Naba Moni Saikia

Satriya Nritya is the classical dance form of Assam which is based on the religious elements, performed with devotion and constantly practiced in the Satras of Assam. Like the classical dances of the other regions of India, Satriya Nritya also has its own features, instruments, dresses, poses, Ragas etc which are distinct from the others dance forms. The satras of Assam have played a remarkable role in the continuation, development, expansion and circulation of Satriya Nritya, infect this particular dance is known as Satriya Nritya especially because it is mainly practice and performed in the satras. These satras are the main pillars of Assam’s religious world and about the divisions of Satras, Hazarika (2014) said that, “the division of sattras into four songhatis (sub sects of Neo- vaishnavism) in the post- Sankaradeva times brought variety not only to the practice and propagation of neo-vaishnavite religion and culture in the satras but also to the lifestyle of their inmates as they got divided into basically three types monastic where all the inmates along with the satradhikar (head of a satra) are celibate, semi monastic where inmates are married while the satradhikar is unmarried, and house holding where all the inmates including the satradhikar are married” (“Satriya Asceticism: A Gem of Human pursuits” in Yuge Yuge Majuli).

The main scripture of classical dance and drama is Beda and later, the Natya Shastra was written by Bharata Muni, which is also considered as the fifth Beda. Depending on the Beda and Natya Shastra, the culture and society of the various regions of India, by preserving its regional features and with the help of political patronization, social discourses and skilful artists have created and expanded its dance and dramatic tradition. According to many wise researchers, in India, particularly, the south India played the role of torch bearer in this regard. With the changing of time, in all the regions of India, the music and drama also begin to change its shape and form. Though Natya Shastra became its base, the regional shape and elements enriched its beauty. Later, many noted Sanskrit writers wrote books on music and drama and enriched the musical granary which comprised of the regional characteristics useful for the people of all the regions when they are in need of it. In Assam also a book called Sri Hasta Muktayali is discovered and scholars of Assam have used this according to their need.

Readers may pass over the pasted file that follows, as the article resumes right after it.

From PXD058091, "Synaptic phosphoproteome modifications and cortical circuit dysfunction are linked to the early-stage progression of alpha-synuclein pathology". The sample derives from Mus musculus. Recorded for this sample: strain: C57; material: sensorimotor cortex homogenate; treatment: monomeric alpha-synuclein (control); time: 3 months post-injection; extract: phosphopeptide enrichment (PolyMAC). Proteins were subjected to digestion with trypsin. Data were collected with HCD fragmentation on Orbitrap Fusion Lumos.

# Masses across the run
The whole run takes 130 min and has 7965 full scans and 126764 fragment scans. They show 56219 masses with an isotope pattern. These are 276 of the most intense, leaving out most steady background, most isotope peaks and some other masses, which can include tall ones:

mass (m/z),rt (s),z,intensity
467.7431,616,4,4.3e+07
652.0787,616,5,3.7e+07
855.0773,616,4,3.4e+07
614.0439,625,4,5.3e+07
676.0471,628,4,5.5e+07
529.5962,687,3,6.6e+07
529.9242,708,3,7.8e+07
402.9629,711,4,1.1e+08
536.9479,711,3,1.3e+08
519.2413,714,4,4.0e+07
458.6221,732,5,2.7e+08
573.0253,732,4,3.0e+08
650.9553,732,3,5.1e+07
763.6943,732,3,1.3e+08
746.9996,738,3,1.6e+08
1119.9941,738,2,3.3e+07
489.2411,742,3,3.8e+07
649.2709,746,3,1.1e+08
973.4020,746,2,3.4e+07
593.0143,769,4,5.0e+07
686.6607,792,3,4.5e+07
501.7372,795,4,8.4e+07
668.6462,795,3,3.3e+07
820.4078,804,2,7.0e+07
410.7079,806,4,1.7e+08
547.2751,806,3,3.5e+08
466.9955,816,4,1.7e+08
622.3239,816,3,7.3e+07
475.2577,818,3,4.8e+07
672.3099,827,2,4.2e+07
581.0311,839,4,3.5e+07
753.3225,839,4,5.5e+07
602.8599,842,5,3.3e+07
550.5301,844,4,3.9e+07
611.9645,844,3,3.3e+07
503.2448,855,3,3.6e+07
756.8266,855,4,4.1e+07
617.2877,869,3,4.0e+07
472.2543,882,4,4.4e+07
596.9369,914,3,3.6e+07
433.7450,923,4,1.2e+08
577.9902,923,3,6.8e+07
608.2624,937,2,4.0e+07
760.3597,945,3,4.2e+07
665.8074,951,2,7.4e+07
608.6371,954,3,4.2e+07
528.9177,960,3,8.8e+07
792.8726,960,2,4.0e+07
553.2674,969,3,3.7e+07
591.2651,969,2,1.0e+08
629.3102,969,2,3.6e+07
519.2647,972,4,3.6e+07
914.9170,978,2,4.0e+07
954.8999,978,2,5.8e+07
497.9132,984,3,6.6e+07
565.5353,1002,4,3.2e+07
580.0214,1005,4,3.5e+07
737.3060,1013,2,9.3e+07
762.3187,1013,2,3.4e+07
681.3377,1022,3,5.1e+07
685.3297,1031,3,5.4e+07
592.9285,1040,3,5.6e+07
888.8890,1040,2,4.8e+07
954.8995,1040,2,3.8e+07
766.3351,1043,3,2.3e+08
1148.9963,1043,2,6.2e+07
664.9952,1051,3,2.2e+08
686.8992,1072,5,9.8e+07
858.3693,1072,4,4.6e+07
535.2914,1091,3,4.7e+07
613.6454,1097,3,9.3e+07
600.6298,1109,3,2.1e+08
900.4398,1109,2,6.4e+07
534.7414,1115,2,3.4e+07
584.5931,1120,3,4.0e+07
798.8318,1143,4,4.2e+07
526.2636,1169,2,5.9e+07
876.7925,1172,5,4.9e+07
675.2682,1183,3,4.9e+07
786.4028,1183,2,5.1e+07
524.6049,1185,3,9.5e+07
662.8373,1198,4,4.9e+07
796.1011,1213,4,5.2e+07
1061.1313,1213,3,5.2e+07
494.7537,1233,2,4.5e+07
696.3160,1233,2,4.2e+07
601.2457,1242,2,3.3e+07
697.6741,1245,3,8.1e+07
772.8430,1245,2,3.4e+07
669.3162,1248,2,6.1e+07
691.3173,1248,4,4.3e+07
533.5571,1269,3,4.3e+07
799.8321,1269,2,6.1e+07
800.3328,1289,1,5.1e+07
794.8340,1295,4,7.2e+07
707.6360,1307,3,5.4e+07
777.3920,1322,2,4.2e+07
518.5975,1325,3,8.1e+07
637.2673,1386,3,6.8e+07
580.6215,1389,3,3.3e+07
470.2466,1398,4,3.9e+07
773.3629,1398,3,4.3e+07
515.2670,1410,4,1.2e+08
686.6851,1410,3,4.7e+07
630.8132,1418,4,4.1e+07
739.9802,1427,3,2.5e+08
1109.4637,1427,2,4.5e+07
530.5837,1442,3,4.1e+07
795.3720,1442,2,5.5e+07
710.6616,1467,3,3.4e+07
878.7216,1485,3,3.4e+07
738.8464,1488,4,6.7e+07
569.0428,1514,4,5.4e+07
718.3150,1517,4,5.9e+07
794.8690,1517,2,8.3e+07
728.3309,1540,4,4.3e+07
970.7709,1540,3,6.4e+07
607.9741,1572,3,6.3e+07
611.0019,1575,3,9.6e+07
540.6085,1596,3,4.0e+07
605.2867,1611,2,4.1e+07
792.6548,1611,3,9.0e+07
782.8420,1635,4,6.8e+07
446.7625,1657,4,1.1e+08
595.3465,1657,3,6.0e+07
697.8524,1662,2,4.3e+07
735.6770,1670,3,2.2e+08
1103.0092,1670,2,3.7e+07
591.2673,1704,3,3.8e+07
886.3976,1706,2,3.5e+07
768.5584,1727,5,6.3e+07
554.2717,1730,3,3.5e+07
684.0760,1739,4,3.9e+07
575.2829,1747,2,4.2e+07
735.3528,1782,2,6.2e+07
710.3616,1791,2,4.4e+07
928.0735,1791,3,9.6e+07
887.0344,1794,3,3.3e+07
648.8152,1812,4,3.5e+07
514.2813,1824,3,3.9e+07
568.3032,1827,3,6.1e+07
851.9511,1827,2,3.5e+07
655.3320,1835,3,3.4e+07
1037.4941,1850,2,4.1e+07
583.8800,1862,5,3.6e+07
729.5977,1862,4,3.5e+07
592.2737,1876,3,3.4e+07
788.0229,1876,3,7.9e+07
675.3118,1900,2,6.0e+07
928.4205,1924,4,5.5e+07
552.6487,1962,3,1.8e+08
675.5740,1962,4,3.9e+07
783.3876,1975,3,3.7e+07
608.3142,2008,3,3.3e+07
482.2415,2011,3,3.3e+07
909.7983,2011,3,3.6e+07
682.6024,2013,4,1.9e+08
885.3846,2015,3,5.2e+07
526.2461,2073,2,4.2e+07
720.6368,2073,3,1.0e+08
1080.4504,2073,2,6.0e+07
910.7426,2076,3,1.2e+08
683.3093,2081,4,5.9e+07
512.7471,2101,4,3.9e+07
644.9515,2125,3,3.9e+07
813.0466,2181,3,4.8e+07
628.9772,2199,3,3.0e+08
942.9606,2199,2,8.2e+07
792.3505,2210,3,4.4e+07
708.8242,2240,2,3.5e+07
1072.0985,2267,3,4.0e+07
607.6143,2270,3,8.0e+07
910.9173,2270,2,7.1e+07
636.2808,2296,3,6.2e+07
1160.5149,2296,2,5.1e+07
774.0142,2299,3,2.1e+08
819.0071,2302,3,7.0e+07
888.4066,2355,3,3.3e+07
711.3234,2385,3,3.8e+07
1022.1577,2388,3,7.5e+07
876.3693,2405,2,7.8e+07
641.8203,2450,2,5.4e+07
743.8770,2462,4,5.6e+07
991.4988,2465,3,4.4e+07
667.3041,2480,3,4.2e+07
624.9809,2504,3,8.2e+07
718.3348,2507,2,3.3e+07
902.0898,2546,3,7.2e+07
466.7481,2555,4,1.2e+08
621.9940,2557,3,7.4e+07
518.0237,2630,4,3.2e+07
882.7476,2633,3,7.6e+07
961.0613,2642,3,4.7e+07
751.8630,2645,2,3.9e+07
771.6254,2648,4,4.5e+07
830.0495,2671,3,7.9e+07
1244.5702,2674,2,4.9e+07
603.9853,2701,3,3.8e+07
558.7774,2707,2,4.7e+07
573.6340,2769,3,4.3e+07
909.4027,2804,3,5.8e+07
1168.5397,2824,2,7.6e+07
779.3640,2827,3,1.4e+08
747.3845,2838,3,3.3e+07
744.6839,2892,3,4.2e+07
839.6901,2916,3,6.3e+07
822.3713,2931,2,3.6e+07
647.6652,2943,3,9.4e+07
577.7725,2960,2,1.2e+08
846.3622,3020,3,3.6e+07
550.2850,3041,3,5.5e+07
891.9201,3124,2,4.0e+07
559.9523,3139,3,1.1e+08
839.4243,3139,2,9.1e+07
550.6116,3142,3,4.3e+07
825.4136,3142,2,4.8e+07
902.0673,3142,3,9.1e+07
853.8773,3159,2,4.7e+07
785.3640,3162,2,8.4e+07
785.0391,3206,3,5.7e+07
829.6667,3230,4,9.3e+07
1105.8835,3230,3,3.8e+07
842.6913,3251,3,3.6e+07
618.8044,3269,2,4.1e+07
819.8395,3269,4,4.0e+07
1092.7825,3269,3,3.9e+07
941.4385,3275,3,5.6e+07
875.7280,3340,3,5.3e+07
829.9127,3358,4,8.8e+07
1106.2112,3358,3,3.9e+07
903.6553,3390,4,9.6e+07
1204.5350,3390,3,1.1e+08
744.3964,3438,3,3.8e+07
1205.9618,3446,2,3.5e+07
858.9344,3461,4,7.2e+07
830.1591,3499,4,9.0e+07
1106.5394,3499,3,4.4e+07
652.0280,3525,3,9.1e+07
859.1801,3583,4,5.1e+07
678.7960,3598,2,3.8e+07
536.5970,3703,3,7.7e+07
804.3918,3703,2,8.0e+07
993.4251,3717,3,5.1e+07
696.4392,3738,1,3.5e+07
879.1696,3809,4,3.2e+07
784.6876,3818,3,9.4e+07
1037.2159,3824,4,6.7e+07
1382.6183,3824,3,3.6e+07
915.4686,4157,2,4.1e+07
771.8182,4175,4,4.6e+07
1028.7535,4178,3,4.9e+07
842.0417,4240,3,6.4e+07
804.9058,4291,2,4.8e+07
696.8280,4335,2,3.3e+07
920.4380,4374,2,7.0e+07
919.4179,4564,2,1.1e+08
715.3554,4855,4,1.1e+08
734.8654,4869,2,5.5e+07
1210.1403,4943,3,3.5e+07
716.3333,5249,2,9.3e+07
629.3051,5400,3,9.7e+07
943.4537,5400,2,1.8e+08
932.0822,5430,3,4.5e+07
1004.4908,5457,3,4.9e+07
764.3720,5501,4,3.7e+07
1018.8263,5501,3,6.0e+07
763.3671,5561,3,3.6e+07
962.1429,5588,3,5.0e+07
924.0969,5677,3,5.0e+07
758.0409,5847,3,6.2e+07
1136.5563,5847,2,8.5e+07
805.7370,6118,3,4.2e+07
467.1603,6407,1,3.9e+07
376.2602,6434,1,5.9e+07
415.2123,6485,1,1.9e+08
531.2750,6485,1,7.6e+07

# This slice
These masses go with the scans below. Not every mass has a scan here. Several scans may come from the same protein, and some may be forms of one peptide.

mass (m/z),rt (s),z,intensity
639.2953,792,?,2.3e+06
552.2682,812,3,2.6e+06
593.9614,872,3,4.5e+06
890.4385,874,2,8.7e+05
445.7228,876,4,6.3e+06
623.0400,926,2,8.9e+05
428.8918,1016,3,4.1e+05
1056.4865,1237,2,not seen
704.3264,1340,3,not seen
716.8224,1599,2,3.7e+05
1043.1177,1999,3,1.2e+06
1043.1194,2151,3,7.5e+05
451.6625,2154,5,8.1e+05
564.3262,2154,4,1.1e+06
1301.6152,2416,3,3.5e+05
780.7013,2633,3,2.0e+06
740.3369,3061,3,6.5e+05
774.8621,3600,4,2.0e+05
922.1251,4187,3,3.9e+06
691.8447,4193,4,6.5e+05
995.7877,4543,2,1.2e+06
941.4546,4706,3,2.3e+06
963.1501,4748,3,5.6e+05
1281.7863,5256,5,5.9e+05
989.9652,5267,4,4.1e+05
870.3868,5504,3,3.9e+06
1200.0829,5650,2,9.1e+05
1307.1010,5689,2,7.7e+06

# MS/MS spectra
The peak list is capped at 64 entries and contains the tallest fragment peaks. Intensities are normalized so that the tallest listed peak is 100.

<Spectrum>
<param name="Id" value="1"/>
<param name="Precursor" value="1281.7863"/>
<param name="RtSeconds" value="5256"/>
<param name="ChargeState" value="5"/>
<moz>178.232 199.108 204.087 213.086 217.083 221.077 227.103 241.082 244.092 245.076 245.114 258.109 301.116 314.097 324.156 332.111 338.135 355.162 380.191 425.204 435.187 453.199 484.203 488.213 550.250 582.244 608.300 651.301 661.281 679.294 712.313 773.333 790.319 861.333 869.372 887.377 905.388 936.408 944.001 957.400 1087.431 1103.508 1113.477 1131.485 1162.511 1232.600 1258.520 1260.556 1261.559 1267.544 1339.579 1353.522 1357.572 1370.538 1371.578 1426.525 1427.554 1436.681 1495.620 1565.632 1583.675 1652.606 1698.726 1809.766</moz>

In Assam, the early scripture of songs-drama is Cinha Jatra Naat (drama) and a musical form is also reflected in this drama. Later, along with Madhaba Deva, Mahapurush Sankaradeva created the ‘Gutia’ dance. From the drama Bhujan Behar, the Boha Naas (dance), from Kaliya Daman the Nadu Bhongi naas and from ChorDhara Pimpora Gusuwa the Jhumura Naas were created. Though there were some particular names for all these dances, still they lack a common name which could represent them all wholly. Goswami (2009) wrote “the satriya dances were decorated by Srimanta Sankaradeva by smearing the plaster of devotion with the elements taken from Natya Shastra, musical scriptures written in later periods and the regional elements. Besides these, Sankaradeva also added his own creative talent with these and the dance and dramas, created by him were mainly Krishna centric while the dance- dramas of other regions of India are mainly Siva centric.” In this context, Dr. Mahanta (2015) also mentioned that, “Sankaradeva decorated the 21 types of pleasure, existed in Natya Shastra, with local characteristics” (“Ankiya Naat: Eti Bislesanatmak Adhayan” in BrindaBanChandra).